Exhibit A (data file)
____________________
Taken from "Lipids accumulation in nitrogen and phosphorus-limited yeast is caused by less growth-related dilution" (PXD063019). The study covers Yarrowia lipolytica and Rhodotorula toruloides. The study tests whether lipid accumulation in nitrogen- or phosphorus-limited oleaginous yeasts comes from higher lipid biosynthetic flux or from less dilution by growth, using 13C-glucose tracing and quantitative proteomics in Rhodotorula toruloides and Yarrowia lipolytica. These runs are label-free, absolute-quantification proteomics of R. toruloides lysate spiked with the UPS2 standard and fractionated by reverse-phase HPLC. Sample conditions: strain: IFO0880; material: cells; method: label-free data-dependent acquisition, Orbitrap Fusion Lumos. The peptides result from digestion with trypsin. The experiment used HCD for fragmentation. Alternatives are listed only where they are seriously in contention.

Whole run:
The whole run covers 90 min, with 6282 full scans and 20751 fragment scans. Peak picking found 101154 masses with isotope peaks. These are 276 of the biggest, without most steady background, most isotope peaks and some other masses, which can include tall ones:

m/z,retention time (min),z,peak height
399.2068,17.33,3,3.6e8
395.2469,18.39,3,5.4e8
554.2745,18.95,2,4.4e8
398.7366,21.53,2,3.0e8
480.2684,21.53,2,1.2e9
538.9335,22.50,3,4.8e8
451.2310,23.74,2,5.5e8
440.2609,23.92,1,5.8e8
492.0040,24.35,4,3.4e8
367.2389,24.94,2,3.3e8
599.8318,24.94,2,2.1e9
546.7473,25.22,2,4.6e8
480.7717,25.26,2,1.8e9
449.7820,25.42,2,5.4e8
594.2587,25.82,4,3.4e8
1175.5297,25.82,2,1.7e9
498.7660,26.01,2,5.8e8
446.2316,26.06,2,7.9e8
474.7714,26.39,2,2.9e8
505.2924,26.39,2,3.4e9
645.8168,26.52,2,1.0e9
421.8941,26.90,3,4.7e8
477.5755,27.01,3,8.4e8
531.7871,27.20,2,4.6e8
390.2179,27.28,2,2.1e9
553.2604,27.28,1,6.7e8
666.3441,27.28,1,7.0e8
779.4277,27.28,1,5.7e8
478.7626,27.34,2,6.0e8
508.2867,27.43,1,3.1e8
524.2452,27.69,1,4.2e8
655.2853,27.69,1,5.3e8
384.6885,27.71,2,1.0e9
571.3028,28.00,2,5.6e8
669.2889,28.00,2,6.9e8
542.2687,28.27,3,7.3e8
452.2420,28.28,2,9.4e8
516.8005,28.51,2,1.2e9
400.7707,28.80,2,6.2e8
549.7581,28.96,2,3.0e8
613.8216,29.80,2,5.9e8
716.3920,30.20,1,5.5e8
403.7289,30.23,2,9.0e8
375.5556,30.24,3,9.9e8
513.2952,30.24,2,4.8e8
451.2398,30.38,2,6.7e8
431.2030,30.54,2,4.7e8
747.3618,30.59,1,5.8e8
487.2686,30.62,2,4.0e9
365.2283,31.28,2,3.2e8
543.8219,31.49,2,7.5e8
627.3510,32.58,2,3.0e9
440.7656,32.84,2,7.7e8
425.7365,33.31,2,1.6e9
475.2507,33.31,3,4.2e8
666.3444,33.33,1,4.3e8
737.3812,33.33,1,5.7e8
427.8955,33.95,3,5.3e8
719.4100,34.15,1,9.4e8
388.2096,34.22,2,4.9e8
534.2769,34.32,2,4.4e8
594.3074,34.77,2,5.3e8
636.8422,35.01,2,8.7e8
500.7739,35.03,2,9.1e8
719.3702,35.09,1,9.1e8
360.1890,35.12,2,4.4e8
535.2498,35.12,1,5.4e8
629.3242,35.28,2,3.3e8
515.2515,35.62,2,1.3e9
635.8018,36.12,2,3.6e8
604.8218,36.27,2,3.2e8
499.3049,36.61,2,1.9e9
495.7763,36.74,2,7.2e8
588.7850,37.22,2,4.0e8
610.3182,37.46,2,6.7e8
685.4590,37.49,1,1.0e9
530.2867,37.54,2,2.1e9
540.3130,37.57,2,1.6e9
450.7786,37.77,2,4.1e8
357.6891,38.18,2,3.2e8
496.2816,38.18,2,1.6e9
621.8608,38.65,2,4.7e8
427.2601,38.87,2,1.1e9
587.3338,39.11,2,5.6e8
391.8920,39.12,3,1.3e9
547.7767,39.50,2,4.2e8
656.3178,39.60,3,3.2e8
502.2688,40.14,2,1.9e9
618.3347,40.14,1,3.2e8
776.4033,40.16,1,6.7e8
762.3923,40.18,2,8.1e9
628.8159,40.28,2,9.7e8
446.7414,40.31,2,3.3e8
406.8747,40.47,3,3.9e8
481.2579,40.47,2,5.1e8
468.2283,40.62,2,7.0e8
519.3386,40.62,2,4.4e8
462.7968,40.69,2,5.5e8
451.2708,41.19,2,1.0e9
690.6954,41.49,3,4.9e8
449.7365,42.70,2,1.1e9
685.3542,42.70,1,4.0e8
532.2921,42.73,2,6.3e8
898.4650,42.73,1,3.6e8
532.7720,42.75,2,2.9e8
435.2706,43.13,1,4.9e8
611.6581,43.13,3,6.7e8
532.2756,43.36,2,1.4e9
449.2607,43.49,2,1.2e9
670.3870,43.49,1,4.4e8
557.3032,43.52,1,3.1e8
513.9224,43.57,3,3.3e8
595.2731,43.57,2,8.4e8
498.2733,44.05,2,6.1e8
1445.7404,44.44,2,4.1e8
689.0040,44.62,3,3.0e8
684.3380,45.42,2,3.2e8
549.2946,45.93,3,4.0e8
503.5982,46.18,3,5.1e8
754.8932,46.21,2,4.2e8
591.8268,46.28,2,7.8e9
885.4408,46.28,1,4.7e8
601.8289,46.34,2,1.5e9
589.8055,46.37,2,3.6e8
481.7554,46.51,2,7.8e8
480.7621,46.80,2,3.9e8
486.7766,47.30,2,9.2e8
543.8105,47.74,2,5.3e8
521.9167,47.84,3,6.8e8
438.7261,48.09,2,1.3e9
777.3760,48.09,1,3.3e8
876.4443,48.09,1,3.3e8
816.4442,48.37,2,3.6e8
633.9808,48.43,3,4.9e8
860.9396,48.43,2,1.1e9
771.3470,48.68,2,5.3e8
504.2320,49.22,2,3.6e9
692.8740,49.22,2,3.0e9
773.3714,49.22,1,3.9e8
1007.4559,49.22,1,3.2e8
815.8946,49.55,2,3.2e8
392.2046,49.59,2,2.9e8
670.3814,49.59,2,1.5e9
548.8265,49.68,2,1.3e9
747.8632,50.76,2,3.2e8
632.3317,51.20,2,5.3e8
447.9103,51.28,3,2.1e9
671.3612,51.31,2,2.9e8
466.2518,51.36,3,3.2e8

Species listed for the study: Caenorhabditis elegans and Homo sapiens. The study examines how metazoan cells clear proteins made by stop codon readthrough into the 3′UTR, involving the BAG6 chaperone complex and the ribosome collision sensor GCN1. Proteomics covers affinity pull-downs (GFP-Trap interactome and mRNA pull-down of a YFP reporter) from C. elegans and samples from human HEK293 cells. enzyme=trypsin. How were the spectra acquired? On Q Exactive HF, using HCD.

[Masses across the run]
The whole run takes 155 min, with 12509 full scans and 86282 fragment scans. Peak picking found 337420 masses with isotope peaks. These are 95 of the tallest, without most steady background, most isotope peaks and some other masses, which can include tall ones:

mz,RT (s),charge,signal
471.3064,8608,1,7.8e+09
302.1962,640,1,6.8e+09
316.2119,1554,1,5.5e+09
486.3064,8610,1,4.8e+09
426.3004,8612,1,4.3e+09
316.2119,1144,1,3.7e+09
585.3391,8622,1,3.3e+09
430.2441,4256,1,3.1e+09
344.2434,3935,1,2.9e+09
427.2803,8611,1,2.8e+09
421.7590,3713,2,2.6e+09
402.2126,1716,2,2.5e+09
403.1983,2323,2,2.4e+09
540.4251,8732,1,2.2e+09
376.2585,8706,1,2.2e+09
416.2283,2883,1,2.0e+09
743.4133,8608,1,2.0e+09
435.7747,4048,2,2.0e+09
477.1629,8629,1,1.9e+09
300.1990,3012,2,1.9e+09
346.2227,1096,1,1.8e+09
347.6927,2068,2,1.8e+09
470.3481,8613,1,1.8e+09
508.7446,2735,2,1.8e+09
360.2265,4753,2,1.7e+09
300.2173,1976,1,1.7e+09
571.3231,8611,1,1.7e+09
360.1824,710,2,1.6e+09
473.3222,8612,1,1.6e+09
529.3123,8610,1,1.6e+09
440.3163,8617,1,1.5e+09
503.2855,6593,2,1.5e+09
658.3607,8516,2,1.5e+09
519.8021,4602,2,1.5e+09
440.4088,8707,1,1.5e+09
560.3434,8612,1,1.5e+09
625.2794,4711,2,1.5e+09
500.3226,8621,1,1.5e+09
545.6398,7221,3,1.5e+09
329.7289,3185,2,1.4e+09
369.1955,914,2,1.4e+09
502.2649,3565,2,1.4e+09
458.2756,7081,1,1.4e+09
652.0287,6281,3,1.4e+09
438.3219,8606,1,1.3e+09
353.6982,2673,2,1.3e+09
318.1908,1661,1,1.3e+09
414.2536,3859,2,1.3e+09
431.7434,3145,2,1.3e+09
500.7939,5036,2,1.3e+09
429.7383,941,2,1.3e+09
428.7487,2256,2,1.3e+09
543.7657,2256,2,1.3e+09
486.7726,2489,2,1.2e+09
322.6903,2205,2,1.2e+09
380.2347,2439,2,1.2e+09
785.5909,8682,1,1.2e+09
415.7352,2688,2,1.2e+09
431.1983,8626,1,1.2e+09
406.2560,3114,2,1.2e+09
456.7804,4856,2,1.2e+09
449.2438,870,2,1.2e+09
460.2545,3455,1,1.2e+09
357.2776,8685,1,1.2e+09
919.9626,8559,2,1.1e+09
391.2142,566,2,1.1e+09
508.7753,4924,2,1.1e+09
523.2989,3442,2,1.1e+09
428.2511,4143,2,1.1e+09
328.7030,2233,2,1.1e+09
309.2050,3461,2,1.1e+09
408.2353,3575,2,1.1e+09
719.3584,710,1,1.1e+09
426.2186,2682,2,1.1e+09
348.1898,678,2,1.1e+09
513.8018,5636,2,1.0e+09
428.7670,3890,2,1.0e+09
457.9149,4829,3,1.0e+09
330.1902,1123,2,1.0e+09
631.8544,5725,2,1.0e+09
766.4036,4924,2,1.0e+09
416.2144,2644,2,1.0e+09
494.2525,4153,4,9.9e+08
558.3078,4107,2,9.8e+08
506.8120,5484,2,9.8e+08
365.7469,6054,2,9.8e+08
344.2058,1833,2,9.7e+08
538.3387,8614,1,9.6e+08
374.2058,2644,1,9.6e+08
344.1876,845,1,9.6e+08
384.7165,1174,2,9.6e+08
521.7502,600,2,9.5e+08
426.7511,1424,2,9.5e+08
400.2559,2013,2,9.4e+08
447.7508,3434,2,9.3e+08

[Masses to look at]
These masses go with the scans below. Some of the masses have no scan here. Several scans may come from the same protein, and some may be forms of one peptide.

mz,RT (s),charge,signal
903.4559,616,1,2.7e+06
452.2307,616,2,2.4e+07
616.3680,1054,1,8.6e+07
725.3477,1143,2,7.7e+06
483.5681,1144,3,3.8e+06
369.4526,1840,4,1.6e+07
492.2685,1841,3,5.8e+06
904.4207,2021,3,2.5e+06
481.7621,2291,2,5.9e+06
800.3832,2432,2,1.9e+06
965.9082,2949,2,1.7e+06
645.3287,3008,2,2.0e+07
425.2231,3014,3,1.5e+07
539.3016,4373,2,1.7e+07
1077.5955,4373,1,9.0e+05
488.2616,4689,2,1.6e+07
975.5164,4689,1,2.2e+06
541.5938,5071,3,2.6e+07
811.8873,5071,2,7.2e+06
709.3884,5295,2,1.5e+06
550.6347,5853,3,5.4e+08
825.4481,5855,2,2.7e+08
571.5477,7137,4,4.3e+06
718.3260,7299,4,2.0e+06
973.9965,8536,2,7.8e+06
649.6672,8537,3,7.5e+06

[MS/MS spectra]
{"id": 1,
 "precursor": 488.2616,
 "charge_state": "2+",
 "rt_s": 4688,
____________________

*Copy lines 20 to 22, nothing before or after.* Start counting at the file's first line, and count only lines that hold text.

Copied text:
1175.5297,25.82,2,1.7e9
498.7660,26.01,2,5.8e8
446.2316,26.06,2,7.9e8